Friday, May 19, 2017
DNF: RoseBlood by A.G. Howard
AUTHOR: A.G. Howard
GENRE: paranormal romance
SUMMARY: Rune is blessed with one of the most beautiful voices of anyone that's ever lived, but cursed with an affliction that causes her to be unbearably ill after every performance. Convinced that some artistic focus is the solution, Rune's mother ships her off to a French boarding school. There, Rune's life begins to mirror that of Christine Daaé, the heroine of "The Phantom of the Opera." Rune soon begins to question everything she knows. Is the Phantom real? And if he is, why is he interested in her?
HOW FAR I GOT: 248/432 pages
WHY I DIDN'T FINISH: I wanted to like this book. I really did. At first, I even enjoyed it, though I realized within the first chapter that this book was not great literature. But that in itself is okay -- the original novel isn't, either. I thought this would be a fun, guilty pleasure book, and at first, it was. But then, the cracks got too big to ignore. First of all -- Rune is half-Romani, but the author always describes her as a g*psy, which, as many of you probably already know, is considered a slur when used by anyone who's not Romani themselves. (Which A.G. Howard isn't -- I checked.) And it's not just the use of an outdated term, for which I could've been willing to give the author the benefit of the doubt, since the fact that g*psy is a slur isn't as widely-known as it should be. (The word "gypped" comes from that slur, by the way, so it's probably best to not say it. The more you know.) There's also a lot of talk of curses and magic and (and this is a direct quote) "cursed g*psy blood." I wish I were kidding. It was a real disappointment, since I've never seen a Romani character in YA fiction before, let alone in a leading role -- it's a shame her heritage got reduced to ugly stereotypes. (I always say that being white is no excuse to not have POC in your book, but seriously, if you're going to stereotype and not do your homework, don't bother.)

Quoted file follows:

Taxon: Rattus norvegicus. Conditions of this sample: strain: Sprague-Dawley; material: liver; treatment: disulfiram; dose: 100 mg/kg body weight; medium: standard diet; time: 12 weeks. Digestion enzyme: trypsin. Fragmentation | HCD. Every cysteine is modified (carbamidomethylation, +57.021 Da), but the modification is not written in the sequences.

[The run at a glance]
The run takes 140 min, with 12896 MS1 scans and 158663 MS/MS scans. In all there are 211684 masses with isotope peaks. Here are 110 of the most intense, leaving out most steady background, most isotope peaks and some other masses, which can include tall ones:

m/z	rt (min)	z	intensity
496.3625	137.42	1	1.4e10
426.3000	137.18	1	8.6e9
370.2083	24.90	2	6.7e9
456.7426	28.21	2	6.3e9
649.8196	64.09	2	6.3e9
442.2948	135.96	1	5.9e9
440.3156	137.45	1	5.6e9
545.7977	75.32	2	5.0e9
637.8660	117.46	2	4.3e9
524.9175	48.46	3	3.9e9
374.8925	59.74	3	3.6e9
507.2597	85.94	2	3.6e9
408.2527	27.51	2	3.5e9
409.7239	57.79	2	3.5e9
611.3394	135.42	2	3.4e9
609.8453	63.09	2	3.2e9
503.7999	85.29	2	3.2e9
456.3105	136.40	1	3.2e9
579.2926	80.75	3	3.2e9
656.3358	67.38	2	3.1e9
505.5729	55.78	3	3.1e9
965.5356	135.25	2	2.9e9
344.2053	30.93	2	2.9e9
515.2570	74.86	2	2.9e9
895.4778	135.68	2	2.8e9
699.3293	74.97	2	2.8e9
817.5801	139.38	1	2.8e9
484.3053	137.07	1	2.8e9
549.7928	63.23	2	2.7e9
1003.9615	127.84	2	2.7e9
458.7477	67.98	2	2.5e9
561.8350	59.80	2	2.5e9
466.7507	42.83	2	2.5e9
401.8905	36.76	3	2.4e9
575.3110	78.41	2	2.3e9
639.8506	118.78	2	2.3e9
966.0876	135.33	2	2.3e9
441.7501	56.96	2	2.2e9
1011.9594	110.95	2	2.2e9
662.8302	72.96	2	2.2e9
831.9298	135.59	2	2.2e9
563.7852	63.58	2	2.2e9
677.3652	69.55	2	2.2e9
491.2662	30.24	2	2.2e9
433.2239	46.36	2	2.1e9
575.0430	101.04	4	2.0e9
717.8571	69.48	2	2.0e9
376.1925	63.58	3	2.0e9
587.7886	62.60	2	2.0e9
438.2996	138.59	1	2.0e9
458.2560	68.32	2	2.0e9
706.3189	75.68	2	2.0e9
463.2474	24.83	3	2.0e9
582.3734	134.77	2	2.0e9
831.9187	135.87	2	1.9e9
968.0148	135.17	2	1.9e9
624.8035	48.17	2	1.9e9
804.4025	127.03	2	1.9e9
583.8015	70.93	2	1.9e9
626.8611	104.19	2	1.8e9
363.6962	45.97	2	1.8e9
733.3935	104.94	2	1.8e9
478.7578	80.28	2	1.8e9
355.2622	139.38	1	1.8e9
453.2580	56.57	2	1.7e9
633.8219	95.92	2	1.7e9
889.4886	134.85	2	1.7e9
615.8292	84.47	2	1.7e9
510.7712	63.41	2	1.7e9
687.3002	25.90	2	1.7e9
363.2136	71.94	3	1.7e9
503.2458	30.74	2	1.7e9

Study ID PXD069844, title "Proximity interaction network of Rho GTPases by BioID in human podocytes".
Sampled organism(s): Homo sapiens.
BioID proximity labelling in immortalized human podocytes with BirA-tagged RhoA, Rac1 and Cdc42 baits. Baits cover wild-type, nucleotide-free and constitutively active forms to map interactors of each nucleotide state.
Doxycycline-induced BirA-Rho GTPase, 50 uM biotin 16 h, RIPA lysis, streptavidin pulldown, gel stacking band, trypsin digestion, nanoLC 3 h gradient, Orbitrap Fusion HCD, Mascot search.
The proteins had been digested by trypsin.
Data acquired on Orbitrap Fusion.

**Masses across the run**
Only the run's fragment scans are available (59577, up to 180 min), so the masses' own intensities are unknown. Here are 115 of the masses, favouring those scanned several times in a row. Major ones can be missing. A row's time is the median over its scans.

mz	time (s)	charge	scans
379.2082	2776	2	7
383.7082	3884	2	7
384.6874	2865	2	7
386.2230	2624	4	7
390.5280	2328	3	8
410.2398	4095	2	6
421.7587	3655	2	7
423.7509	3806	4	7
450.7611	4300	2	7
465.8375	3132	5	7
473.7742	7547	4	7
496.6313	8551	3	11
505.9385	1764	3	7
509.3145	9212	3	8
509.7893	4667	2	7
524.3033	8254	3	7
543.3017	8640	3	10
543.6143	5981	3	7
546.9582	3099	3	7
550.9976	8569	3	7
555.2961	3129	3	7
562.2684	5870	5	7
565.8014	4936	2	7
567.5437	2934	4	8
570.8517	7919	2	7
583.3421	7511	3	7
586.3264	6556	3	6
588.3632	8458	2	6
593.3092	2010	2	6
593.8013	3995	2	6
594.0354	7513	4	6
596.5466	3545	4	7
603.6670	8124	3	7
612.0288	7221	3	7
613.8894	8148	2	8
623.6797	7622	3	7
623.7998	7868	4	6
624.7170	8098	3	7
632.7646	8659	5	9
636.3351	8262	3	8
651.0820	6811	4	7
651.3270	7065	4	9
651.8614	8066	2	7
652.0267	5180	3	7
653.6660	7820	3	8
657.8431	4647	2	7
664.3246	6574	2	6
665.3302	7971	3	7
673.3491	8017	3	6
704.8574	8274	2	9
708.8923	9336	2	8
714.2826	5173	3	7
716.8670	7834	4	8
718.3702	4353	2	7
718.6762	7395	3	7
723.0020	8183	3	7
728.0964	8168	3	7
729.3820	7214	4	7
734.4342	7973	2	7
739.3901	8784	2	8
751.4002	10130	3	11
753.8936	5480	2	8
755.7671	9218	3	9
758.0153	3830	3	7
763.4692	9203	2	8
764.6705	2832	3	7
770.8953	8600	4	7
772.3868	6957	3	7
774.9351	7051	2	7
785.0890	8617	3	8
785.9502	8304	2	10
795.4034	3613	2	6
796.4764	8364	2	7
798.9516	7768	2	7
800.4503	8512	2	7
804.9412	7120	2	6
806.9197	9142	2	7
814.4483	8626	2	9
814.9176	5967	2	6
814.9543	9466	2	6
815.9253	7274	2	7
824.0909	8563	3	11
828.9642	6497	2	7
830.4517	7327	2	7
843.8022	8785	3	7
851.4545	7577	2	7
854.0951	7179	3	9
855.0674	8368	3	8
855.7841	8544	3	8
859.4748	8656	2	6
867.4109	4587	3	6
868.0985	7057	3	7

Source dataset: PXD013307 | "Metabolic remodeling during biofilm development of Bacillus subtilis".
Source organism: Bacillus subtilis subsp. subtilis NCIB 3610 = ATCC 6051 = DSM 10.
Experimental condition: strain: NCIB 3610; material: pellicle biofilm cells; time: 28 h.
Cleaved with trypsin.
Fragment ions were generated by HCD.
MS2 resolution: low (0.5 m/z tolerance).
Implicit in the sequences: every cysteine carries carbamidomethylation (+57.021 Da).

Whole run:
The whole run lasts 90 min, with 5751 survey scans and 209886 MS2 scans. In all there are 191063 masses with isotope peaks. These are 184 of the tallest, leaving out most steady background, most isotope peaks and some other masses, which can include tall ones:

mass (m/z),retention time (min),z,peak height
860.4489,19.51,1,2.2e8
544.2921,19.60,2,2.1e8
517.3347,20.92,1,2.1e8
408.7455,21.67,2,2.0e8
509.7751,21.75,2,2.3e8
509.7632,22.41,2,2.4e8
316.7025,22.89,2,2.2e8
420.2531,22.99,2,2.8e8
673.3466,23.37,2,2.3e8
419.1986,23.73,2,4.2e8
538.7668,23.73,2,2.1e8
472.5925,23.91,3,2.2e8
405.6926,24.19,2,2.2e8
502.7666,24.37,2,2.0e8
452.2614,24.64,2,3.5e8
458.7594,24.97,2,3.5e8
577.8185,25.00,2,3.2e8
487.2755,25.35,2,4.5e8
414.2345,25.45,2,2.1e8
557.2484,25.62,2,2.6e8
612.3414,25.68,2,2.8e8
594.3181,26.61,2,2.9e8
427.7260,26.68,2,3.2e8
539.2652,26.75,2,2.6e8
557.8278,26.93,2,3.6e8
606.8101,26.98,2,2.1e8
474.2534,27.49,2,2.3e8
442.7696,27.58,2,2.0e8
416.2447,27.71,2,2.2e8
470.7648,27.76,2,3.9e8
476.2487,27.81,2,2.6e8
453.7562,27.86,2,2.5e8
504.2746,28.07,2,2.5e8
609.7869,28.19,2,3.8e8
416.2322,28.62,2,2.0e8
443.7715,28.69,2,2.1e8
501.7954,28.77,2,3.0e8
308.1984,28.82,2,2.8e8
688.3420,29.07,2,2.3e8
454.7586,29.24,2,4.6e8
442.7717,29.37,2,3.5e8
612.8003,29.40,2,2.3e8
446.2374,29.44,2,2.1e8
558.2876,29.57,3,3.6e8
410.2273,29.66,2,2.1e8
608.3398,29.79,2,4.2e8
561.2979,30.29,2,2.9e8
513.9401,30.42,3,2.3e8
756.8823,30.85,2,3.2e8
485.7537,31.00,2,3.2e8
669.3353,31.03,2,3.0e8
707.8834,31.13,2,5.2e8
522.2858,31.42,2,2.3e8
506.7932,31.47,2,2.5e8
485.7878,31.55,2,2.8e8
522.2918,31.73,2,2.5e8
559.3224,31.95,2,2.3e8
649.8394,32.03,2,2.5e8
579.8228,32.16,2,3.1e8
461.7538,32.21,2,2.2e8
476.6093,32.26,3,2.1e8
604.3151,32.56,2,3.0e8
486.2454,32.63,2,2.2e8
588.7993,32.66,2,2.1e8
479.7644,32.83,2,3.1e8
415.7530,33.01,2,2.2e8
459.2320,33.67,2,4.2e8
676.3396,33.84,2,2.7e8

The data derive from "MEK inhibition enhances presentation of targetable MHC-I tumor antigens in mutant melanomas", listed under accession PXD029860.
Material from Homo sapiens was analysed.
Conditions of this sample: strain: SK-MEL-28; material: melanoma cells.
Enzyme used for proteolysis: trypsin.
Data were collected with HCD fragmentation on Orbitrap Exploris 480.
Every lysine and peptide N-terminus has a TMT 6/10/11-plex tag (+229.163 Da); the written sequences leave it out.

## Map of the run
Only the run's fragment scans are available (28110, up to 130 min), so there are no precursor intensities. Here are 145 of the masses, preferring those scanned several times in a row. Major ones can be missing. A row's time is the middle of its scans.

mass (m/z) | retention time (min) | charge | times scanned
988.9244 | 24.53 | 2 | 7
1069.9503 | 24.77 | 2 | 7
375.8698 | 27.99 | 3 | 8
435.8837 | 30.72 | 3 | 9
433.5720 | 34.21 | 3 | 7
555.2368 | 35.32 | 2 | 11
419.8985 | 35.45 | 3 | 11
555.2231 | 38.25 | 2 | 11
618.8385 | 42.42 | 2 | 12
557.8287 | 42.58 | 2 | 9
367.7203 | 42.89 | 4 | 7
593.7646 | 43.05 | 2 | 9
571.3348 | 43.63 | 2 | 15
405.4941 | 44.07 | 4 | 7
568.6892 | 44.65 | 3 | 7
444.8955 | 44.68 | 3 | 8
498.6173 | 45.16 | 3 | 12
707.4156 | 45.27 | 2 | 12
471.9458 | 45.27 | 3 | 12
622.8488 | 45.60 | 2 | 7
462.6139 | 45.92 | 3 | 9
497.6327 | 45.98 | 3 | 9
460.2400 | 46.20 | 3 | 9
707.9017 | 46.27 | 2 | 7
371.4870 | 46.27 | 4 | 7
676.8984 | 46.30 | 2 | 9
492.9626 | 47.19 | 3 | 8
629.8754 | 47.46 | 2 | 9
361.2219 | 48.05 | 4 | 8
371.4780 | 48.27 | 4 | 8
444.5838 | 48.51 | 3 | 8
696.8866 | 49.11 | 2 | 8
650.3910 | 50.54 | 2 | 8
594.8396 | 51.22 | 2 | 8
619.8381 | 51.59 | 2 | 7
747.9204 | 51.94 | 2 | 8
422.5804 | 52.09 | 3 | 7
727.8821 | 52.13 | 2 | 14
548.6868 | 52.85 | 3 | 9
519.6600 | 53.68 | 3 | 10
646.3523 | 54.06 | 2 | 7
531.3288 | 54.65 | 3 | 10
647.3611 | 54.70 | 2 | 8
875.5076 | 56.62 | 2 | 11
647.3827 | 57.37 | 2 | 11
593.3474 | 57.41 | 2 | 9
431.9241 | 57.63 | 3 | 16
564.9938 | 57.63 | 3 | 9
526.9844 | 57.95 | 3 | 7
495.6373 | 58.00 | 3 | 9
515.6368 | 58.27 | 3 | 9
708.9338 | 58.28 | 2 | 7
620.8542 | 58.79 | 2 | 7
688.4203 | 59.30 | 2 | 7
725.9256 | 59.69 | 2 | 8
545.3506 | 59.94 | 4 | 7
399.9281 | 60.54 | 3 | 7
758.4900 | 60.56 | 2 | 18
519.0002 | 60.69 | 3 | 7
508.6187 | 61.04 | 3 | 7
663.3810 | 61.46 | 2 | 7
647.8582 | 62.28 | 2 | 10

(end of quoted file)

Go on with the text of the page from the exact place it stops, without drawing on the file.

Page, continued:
And that was far from my only issue with this book. I could go into how the supernatural elements felt forced and totally unnecessary, or how certain parts felt a bit slut-shamey, or how the worldbuilding felt confused and only half-explained. But what I want to hone in on is how it kind of fucked over Erik. This isn't just a retelling of "Phantom." It is established that the "Phantom" story we know did happen in this universe, and this is a continuation. So when Erik is trying to lure Rune down to his lair and do basically the same shit he did when Christine was alive, it completely destroys his character development. In the original story, Erik lets Christine go at the end, having finally realized that to truly love someone is to put their happiness before yours -- and that terrorizing the opera house, killing Raoul, and forcing Christine to marry him won't allow her to be happy, or him either, really. When he lets her go, he finally stops being a bad person. Maybe he's not a good one, but he's not inherently evil, and him letting her go shows that. So to have him trying to kidnap Rune (or worse) and essentially gaslight her to get what he wants fits with his character... at the start of the original novel. Afterwards? Well, I guess we're supposed to draw the conclusion that Erik didn't really change, and has in fact learned nothing. Which completely misses what makes him such a fascinating character. Yeah, Erik has done some awful, awful things, but he is, at his core, undeniably human. This book completely misses that. It would've worked much better as a modern-day retelling rather than a continuation. (Without the racism.)
(Also, having Erik be a supernatural immortal creature that has to feed on the life of others is just lame.)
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